Themes and Meanings
“Ring out your bells” is a poem about the subject of love. However, it is the hidden driving force of desire behind the various forms of love that Sidney explores through the filter of his own experiences and feelings. Sidney’s personal world included the political arena in Queen Elizabeth I’s court. There, he and others sought the monarch’s royal favor, which could give them government employment, financial rewards, or honors testifying to their worldly worth and virtue. Additionally, these courtiers courted noble patrons who could help arrange aristocratic marriages for them or help support their political, military, or literary endeavors. Sidney had direct experience with frustrated desires in his attempts to solicit more than temporary governmental or military appointments from Queen Elizabeth.
The flattering compliments of Petrarchan love sonnets aimed at courting a lady’s favors arise from the same ambitious urges of desire as the hyperboles (conscious exaggerations) used to court a queen or a noble. There is little difference between practices. Furthermore, when the Platonic lover suffers and rages about his mistress’s scorn and rejection of his worth and faithfulness, his misery underlines the desire behind his egoistic self-love. Feelings of worth, honor, and personal identity grow from the self-validation gained from recognition or reward for deeds accomplished. Human courtiers such as Sidney felt equally discouraged and frustrated...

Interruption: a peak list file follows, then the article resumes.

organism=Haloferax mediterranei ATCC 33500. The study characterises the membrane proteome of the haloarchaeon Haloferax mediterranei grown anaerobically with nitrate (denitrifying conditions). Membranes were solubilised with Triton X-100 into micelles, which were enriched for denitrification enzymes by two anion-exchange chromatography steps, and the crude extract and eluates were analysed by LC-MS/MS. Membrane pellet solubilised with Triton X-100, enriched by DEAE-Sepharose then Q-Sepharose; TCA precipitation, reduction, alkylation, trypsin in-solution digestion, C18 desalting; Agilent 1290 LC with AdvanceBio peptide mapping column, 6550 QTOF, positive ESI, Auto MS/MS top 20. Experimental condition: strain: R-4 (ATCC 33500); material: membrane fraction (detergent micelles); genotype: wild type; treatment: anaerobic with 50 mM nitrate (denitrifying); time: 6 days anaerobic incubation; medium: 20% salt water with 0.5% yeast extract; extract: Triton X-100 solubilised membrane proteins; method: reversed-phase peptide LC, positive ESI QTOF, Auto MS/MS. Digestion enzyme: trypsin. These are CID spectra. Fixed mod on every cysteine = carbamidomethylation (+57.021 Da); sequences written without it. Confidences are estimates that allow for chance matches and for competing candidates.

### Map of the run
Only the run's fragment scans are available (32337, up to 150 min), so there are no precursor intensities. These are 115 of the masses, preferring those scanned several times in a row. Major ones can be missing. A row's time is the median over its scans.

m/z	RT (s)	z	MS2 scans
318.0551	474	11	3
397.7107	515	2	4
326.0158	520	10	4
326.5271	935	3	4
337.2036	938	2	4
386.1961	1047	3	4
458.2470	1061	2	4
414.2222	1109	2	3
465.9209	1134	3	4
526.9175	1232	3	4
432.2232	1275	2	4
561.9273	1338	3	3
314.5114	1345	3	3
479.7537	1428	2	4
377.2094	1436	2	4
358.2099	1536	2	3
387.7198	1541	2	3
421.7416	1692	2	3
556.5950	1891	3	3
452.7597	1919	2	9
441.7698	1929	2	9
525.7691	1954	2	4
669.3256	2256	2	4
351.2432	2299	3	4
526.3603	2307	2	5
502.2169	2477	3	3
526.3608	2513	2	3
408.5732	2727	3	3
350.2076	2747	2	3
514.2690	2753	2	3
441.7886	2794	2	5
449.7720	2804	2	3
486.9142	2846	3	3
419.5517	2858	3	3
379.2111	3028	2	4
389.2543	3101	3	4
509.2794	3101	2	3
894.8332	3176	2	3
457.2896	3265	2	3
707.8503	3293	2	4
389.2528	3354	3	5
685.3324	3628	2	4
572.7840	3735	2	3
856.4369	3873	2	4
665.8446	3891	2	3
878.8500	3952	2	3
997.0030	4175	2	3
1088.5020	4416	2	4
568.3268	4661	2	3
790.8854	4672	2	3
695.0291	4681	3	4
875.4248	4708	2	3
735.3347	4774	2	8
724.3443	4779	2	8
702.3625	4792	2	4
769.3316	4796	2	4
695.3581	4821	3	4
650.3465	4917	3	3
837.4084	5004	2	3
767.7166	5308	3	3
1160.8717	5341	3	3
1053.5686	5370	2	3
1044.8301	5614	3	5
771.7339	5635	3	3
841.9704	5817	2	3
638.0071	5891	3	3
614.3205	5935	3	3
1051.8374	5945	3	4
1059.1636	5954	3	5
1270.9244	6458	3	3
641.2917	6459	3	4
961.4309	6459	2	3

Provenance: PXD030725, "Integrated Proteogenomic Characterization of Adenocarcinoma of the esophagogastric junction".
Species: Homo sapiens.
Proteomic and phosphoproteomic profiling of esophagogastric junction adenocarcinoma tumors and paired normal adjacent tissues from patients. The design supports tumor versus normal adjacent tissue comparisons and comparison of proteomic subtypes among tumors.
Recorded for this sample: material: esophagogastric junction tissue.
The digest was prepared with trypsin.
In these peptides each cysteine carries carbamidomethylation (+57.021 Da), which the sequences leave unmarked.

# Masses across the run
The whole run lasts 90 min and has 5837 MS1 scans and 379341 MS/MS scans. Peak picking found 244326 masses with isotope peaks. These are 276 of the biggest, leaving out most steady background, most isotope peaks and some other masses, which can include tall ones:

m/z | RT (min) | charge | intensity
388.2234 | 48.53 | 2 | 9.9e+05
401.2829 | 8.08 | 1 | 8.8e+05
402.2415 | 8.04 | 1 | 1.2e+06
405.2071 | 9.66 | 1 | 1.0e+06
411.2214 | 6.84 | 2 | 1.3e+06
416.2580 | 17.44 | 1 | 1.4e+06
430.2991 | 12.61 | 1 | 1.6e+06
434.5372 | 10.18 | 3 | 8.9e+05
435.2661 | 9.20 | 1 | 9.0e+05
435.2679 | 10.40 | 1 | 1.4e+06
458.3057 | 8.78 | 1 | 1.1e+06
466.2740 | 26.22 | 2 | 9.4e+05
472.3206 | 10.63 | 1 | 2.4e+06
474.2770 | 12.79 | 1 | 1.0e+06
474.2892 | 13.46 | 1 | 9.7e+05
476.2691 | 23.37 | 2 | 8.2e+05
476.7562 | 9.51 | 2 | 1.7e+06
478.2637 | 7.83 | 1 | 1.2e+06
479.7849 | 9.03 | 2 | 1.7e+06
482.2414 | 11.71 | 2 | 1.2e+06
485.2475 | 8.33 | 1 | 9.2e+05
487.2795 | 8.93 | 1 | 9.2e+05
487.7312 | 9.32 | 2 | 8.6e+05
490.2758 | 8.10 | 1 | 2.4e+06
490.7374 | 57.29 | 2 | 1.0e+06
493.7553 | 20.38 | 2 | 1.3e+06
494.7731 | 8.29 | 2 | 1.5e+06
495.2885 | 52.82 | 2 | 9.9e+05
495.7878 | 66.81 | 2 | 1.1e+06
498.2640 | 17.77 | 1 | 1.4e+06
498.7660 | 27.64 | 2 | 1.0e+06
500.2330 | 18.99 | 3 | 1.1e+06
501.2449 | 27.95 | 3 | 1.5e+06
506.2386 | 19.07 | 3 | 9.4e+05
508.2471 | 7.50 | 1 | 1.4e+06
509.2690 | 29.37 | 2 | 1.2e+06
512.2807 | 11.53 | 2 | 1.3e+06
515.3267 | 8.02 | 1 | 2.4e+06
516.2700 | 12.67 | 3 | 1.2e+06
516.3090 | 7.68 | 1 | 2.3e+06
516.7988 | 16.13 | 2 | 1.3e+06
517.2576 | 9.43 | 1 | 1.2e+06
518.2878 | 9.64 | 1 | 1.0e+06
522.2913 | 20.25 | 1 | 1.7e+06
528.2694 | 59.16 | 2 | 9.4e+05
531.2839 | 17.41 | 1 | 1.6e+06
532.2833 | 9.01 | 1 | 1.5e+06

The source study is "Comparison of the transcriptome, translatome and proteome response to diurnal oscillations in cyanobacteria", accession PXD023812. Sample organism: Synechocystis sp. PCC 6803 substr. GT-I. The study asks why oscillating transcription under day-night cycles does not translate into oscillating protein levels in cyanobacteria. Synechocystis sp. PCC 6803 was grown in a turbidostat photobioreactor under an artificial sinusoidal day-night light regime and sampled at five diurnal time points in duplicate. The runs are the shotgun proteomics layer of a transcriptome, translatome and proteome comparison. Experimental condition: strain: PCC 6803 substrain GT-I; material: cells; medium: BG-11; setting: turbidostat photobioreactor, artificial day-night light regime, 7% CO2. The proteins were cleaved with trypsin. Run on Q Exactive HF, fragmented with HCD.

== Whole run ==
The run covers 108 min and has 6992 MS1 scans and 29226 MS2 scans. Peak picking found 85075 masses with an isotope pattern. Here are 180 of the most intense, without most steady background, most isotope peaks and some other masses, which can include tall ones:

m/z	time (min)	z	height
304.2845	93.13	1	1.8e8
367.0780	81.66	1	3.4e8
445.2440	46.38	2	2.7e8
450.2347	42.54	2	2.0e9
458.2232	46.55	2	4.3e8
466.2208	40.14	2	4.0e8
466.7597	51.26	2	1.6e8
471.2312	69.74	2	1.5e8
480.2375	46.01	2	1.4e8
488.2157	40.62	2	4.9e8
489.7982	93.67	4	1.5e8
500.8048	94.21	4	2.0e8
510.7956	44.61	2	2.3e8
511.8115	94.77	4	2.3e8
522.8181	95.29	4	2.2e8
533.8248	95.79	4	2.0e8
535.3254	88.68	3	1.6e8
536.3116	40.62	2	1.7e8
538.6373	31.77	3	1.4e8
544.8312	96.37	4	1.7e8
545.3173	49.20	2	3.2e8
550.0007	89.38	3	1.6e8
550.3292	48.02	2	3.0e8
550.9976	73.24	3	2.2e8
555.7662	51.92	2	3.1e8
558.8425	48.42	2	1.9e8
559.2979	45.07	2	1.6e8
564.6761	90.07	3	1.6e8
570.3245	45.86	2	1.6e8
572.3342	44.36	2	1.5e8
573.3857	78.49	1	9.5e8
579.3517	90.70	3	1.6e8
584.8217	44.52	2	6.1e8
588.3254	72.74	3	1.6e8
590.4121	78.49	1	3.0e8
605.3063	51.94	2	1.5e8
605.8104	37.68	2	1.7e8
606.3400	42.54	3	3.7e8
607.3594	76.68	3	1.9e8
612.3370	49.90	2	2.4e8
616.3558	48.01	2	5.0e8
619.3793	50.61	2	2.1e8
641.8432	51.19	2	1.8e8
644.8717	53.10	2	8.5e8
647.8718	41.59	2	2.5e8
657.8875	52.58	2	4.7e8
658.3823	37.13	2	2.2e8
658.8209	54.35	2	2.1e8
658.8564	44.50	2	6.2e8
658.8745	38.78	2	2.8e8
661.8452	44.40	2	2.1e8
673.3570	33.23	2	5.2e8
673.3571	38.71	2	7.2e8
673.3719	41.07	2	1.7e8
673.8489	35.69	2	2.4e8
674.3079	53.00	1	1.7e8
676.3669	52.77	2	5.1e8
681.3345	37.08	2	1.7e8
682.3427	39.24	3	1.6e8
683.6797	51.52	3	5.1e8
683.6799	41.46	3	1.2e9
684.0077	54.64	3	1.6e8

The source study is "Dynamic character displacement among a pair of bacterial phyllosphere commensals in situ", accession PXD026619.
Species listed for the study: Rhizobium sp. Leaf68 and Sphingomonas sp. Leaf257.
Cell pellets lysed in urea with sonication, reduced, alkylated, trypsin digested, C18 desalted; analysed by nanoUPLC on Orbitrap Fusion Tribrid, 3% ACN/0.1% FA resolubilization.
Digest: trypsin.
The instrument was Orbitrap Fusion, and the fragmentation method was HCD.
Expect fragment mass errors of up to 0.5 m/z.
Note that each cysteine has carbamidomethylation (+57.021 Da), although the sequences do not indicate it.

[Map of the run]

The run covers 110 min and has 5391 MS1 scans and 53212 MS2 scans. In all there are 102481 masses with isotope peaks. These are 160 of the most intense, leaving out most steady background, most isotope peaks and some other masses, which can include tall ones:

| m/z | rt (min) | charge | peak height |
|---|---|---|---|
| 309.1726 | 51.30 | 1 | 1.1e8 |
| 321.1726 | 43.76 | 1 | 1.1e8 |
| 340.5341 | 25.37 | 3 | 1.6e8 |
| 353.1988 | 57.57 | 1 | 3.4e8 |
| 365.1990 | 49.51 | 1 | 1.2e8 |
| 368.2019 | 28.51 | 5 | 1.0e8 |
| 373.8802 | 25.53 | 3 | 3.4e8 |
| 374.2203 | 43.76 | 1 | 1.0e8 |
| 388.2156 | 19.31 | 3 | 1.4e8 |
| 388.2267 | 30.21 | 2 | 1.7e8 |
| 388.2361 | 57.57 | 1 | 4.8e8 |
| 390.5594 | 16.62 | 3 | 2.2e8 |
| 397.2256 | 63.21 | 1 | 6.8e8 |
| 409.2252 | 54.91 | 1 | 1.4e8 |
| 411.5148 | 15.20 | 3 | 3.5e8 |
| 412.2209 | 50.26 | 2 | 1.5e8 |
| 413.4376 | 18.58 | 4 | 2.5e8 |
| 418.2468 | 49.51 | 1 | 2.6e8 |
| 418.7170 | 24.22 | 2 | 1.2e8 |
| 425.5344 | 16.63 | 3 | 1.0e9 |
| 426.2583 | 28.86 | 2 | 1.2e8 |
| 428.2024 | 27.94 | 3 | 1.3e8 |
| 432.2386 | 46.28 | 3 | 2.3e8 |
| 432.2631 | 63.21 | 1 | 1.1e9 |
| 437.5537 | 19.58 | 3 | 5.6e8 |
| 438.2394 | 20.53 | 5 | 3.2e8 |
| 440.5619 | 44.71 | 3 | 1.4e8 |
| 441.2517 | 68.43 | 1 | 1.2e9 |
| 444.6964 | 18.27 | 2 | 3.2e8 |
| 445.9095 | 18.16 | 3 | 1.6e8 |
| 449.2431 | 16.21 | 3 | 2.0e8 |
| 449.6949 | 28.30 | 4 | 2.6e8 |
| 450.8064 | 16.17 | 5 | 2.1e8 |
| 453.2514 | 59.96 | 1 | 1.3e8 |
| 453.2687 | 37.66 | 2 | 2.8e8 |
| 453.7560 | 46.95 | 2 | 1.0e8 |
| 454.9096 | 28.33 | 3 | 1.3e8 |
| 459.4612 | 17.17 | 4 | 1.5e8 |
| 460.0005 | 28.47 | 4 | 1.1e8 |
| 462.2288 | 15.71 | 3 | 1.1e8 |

(The entire section is 462 words.)